Beating the Cycle of Frustration

  1. Before I began practicing, I told myself I was "out of shape."
  2. I played with the closed off sound I heard in my head before I even started.
  3. I heard my sound and confirmed I was playing poorly and without ease.
  4. I judged myself for taking two days off and began self-loathing.
  5. The frustration extended to my physical use, and I tried forcing sound out.
  6. More tension meant more frustration, more judging, and more self-loathing.
  7. The cycle continued until I became too frustrated to continue.



I've recently been reading Indirect Procedures: A Musician's Guide to the Alexander Technique by Pedro de Alcantara. One of the first Alexander Technique concepts discussed is the principle of End-Gaining vs. Means-Whereby.

As described by Alexander Technique teacher Hilary King:

"End gaining is the tendency we have to keep our mind and actions focused on an end result whilst losing sight of, and frequently at the expense of, the means-whereby the result is achieved." 
(Click here to read the full article on End Gaining by Hilary King!)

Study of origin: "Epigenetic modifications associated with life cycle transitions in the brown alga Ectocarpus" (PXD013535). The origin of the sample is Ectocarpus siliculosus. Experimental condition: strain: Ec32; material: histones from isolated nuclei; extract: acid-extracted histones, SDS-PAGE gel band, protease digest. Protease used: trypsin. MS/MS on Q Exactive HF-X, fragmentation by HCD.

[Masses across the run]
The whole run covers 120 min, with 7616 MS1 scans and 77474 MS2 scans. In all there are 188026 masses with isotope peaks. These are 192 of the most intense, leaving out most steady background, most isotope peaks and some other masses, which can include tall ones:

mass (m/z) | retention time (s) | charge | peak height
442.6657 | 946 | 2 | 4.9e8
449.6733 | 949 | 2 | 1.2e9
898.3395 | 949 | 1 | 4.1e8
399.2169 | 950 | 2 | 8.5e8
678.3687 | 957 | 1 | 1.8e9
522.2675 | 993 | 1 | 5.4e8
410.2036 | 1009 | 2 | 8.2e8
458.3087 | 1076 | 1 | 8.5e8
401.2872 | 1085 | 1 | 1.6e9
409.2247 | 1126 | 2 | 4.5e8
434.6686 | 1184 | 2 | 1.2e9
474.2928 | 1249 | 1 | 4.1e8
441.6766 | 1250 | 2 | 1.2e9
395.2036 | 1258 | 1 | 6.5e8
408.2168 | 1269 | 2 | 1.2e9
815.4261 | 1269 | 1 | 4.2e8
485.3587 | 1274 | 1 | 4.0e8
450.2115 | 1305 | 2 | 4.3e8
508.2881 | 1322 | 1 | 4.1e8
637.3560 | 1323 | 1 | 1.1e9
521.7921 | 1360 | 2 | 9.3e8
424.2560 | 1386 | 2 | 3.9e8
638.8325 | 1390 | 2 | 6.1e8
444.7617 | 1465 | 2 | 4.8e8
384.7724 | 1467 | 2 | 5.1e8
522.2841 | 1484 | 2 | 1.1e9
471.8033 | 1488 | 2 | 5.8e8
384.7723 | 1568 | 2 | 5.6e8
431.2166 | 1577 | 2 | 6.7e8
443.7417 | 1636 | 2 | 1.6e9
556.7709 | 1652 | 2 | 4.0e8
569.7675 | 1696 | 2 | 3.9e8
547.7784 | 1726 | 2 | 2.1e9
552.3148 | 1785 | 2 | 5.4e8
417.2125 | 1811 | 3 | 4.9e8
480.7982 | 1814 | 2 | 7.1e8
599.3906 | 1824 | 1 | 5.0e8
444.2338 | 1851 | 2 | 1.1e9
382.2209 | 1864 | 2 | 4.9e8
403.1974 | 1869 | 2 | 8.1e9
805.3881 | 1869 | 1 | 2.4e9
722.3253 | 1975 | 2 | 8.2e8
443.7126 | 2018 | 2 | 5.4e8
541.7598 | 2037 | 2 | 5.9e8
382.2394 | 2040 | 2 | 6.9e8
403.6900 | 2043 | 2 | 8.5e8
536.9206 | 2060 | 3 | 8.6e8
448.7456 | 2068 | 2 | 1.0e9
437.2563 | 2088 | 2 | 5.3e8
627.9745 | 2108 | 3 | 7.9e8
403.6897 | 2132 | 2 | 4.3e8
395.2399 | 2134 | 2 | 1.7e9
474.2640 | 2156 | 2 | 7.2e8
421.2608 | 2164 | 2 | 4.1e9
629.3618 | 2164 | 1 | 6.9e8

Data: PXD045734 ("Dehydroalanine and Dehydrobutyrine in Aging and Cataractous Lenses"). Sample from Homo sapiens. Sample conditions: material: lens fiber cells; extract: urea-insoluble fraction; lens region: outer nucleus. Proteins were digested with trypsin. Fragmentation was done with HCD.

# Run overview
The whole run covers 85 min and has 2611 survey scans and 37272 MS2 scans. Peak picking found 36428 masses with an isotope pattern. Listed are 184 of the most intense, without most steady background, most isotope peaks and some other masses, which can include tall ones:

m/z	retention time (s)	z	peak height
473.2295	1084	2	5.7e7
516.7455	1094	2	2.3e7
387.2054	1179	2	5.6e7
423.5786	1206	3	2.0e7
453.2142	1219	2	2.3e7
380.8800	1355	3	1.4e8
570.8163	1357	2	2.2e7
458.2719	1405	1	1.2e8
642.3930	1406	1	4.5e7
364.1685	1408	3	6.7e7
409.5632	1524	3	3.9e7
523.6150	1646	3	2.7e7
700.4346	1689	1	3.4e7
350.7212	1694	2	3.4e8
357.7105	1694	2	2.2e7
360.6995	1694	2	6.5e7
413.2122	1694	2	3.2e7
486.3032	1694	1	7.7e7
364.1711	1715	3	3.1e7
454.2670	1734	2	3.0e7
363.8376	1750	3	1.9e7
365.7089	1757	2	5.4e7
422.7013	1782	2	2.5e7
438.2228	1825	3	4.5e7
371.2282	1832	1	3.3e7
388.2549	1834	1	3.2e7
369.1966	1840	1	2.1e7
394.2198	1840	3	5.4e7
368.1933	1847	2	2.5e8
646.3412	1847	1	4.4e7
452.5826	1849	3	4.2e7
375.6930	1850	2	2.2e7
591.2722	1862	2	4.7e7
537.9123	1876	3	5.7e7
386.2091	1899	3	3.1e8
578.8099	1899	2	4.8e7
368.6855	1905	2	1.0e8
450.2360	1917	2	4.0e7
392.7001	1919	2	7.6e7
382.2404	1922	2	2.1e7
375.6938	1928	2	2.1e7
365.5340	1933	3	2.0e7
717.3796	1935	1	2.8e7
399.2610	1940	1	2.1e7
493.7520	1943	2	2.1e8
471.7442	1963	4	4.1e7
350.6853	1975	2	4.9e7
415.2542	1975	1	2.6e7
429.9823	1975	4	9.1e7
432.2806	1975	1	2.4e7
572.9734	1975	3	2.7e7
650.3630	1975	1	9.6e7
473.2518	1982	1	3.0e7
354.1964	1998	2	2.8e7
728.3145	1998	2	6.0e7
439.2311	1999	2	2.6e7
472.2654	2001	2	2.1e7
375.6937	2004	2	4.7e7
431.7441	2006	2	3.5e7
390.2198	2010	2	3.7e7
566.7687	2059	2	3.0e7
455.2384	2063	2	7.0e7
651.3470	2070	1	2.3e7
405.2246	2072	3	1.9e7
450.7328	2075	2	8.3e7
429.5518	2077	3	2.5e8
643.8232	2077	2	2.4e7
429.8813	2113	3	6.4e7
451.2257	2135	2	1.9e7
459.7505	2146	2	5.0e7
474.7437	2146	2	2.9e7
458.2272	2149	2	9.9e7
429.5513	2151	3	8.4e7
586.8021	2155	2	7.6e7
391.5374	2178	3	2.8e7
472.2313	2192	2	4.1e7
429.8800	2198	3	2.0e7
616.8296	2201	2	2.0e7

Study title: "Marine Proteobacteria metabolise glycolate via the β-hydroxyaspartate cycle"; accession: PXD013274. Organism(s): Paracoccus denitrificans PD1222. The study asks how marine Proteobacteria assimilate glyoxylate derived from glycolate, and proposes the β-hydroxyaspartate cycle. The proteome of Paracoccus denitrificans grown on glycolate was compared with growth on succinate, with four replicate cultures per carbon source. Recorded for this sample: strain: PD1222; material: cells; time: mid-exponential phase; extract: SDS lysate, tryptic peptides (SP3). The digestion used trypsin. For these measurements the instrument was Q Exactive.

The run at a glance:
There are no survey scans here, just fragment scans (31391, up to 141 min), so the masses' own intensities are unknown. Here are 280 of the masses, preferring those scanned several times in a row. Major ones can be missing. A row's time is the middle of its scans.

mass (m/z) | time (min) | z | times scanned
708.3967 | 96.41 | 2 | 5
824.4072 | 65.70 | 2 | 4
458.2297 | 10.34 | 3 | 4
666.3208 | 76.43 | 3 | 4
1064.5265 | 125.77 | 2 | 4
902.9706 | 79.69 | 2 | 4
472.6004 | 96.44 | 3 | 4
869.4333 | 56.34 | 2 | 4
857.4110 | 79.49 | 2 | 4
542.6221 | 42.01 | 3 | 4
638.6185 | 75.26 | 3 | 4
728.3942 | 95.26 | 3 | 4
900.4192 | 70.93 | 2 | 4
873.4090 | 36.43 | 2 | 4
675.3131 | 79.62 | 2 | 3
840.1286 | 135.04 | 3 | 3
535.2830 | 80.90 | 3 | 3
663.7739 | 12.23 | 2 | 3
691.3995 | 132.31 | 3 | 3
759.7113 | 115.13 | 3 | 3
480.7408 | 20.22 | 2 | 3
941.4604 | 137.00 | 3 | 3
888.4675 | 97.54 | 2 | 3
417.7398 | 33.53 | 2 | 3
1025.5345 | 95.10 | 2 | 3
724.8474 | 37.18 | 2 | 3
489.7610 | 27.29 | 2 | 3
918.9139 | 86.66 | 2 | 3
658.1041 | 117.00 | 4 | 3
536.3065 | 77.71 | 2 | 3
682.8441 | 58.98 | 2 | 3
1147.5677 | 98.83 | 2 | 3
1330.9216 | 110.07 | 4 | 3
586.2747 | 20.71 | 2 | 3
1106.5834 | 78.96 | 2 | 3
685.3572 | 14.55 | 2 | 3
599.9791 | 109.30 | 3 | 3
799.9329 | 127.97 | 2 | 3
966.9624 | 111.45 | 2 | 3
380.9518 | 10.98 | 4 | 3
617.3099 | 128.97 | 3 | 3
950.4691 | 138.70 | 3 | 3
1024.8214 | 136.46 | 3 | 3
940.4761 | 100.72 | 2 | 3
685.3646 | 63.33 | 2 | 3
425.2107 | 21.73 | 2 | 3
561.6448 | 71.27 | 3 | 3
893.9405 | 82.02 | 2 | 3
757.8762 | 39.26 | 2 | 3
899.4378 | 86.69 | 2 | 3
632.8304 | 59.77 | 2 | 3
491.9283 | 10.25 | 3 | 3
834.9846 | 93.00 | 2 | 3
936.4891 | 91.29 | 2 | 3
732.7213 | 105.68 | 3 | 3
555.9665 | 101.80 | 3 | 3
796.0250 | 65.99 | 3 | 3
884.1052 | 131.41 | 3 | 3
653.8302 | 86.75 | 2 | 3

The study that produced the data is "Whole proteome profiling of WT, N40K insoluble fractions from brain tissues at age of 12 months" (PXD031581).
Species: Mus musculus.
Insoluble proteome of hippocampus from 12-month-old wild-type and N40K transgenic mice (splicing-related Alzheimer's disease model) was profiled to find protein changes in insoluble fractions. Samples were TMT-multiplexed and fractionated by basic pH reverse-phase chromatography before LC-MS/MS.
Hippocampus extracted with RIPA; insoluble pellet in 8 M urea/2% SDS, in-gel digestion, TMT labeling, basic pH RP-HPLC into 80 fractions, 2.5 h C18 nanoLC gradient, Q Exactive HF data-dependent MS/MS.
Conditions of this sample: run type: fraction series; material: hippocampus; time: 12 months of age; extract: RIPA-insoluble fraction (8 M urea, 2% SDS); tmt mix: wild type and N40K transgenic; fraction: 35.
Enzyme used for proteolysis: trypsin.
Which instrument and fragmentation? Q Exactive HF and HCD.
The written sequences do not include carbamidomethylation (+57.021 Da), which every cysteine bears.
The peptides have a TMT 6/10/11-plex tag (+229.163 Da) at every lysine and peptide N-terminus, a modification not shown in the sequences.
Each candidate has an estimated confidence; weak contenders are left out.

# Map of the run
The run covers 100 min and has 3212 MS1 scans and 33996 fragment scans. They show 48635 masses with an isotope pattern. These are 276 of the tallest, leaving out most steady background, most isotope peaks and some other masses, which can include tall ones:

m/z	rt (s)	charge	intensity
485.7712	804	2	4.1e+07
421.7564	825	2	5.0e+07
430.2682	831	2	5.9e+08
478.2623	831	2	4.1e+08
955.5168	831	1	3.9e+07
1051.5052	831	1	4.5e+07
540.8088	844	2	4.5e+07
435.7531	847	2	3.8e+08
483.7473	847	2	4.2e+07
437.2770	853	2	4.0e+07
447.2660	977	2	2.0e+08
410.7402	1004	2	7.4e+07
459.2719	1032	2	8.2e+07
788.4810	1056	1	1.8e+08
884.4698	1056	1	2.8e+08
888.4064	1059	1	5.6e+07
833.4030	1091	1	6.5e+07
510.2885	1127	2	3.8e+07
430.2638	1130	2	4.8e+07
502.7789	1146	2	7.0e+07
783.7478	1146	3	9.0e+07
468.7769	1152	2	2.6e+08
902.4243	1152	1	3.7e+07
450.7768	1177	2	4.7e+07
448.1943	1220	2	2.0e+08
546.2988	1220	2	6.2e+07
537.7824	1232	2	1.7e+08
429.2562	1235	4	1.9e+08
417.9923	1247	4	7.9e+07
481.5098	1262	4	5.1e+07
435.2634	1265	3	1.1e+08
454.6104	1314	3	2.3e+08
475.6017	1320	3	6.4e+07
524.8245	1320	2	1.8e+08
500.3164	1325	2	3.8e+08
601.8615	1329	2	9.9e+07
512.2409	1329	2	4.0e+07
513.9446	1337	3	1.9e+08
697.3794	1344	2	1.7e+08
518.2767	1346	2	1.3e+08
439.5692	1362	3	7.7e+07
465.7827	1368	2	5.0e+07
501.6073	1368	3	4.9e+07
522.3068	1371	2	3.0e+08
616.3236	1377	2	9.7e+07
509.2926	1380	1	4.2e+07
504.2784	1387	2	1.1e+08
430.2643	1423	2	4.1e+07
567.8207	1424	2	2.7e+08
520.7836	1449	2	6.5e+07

I'm discovering that this concept can appear on many levels, from the action of a single note, to long-term life goals. When it comes to sound, I was desperate for the end-result of "sounding better," and I found myself forcing sounds and feeling frustrated. I lost sight of the means-whereby.



When I was first learning about the benefits of singing and playing in relation to support and optimal body feeling during grad school, Professor Amsler had me use ear plugs to turn attention to feeling rather than hearing. With the work we were doing to change and improve sound, the dramatic difference in tone from my ears often sounded strange from my own perspective: my sound no longer sounded big to me, because it was projecting and sounding big for the room.